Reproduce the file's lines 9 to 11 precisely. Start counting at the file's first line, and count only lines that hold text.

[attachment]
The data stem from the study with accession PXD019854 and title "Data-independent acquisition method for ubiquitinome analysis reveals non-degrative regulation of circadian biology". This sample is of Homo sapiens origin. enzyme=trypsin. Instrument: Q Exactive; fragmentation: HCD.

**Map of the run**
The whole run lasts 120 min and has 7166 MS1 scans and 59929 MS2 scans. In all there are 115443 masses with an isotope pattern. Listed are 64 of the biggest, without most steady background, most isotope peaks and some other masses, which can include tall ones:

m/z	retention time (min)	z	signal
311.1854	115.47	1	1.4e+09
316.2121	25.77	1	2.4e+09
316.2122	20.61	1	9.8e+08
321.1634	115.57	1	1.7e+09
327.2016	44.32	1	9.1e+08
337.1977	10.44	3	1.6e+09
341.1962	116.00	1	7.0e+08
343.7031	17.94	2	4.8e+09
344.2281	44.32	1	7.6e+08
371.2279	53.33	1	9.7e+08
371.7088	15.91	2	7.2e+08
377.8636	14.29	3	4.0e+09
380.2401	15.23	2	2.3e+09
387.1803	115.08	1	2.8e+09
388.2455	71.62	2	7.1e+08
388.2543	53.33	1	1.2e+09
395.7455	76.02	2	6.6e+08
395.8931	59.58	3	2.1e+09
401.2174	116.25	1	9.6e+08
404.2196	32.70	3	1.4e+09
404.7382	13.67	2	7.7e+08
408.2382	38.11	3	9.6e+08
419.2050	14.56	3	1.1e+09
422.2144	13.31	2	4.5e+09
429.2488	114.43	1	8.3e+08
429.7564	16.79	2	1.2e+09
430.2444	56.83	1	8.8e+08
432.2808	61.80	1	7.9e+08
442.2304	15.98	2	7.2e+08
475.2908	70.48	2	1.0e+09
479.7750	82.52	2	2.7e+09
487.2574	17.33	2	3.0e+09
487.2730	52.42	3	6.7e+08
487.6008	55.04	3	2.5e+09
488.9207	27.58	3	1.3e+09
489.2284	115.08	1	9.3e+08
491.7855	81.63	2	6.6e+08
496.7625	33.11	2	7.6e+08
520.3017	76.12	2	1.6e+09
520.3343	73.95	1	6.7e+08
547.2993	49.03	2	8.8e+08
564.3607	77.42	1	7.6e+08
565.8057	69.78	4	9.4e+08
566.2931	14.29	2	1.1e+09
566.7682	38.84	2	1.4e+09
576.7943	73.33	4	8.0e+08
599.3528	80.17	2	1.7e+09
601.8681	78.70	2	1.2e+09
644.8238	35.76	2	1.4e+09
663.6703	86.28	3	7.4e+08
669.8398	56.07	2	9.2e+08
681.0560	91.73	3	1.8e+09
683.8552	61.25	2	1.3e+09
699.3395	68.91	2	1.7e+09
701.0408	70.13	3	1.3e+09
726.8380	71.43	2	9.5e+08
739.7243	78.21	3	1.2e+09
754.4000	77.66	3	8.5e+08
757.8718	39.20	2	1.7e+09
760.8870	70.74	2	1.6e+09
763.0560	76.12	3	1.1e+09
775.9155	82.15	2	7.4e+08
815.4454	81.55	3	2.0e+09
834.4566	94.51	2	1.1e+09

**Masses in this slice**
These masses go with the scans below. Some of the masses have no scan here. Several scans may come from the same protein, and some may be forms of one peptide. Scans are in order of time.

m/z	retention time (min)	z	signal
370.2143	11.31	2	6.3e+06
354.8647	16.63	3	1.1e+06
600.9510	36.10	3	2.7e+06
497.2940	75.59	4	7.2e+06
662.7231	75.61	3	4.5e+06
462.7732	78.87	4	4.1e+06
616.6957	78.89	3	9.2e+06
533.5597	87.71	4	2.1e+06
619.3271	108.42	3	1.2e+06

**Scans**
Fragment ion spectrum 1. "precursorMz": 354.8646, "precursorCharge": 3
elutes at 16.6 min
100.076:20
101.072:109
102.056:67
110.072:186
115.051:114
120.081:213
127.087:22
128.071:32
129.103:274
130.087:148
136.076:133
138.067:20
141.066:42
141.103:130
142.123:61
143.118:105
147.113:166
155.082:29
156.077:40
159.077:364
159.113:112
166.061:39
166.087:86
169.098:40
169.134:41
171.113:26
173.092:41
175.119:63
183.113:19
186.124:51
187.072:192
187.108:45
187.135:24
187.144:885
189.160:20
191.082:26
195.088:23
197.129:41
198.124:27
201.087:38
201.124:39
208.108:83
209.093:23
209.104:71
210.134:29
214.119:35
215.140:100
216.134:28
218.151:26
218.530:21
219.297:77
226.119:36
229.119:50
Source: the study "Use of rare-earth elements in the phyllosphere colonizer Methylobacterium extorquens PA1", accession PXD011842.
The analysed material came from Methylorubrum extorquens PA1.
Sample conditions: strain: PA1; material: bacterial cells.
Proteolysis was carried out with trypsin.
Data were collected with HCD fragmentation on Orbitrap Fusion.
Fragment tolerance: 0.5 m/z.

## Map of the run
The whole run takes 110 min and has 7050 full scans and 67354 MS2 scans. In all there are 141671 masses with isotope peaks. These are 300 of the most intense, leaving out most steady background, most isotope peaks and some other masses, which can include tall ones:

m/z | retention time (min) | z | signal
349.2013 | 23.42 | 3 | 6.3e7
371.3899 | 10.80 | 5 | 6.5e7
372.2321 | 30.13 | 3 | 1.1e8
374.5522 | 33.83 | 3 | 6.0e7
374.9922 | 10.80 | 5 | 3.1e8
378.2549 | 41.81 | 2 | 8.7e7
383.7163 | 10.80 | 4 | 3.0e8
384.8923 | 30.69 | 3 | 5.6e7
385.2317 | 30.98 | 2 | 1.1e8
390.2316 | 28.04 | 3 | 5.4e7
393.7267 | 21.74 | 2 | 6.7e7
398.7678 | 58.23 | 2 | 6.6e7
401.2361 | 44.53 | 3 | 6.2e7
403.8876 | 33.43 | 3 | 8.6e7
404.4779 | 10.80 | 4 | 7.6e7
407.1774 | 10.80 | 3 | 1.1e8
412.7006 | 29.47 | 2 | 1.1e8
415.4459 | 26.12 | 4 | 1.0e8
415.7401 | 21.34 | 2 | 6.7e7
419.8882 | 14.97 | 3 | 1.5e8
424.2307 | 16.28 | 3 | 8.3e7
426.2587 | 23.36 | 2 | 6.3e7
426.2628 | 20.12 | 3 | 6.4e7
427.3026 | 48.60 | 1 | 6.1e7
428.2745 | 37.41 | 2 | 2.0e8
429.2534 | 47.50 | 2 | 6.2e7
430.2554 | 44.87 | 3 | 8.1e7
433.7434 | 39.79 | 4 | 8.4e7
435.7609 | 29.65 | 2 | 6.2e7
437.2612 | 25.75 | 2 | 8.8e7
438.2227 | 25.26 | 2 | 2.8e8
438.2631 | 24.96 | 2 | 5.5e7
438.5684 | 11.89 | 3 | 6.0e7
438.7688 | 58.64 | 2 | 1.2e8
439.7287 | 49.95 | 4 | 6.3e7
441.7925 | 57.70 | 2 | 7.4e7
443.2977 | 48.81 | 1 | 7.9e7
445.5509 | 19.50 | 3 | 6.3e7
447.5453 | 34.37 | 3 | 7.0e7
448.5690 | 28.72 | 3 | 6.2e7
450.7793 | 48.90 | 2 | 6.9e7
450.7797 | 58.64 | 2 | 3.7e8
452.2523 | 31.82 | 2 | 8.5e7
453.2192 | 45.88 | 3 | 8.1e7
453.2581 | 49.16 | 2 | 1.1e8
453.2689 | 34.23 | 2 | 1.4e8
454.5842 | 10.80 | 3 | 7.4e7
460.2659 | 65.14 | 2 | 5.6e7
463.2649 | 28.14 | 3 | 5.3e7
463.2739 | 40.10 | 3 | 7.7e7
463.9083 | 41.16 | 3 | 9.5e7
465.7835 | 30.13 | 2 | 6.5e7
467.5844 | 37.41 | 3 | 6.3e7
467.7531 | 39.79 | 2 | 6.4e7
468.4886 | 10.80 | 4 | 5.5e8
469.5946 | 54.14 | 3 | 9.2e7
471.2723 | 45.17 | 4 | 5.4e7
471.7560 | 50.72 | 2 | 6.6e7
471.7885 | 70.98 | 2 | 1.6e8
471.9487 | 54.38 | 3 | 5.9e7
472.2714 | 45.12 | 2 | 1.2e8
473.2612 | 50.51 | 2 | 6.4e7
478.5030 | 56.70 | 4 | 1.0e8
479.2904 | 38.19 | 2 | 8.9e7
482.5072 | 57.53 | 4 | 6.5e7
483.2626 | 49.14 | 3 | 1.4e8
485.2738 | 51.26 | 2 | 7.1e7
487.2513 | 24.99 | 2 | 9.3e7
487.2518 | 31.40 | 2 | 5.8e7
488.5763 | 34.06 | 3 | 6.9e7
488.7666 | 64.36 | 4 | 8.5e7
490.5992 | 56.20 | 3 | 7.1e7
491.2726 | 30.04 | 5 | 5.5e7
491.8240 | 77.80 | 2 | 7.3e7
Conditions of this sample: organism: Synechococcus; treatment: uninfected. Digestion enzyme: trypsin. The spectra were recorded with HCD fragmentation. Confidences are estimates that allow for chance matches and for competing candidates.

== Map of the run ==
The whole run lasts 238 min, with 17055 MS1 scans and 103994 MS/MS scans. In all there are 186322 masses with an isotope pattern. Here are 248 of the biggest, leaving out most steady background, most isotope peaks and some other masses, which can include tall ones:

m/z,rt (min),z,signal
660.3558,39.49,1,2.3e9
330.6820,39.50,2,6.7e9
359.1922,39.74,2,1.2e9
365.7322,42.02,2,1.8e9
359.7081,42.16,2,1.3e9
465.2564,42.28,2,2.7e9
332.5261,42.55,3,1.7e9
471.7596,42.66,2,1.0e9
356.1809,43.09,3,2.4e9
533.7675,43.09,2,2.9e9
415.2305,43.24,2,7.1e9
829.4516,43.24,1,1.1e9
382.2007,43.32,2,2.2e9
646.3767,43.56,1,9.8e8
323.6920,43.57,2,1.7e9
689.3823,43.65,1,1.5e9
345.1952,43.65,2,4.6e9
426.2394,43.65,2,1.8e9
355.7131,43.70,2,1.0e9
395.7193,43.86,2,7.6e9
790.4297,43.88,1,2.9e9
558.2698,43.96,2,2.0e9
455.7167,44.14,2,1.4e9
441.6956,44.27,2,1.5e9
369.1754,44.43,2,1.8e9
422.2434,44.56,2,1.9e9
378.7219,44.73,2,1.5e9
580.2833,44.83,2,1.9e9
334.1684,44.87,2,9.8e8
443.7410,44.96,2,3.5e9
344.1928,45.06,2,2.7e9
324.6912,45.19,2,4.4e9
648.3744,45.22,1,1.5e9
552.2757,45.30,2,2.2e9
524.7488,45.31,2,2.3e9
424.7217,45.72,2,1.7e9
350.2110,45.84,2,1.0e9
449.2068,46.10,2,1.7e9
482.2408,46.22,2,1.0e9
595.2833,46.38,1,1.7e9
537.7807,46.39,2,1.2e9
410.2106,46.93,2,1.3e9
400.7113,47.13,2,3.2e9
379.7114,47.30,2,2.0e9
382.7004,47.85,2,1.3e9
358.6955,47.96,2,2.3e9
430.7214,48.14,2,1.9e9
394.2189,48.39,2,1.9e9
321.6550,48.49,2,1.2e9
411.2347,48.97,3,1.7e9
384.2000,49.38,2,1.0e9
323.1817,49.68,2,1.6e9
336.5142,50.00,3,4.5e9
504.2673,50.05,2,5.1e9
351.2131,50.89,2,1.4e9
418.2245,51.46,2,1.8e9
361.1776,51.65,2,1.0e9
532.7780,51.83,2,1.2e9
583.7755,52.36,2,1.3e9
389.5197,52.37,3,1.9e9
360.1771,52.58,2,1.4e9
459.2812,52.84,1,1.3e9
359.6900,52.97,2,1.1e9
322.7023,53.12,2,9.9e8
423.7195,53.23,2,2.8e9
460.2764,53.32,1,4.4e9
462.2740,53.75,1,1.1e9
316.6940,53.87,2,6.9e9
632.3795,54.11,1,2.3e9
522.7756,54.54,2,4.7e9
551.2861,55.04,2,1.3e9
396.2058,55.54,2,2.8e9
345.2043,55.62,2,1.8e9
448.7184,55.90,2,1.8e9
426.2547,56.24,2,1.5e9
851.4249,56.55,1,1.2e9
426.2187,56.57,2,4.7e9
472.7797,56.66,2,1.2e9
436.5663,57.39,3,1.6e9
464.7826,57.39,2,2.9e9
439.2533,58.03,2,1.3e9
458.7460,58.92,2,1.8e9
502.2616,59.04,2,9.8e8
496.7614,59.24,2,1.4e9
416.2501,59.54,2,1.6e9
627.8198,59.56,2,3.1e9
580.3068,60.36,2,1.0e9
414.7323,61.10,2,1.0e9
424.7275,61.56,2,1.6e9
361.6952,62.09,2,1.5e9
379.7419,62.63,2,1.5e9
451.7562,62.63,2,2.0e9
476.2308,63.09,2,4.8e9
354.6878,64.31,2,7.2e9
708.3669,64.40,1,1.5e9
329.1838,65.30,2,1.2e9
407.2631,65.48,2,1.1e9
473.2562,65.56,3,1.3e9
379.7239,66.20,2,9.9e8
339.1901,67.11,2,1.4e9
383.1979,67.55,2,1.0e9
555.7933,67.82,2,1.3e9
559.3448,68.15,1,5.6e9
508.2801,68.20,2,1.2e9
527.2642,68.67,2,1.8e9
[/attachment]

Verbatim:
327.2016	44.32	1	9.1e+08
337.1977	10.44	3	1.6e+09
341.1962	116.00	1	7.0e+08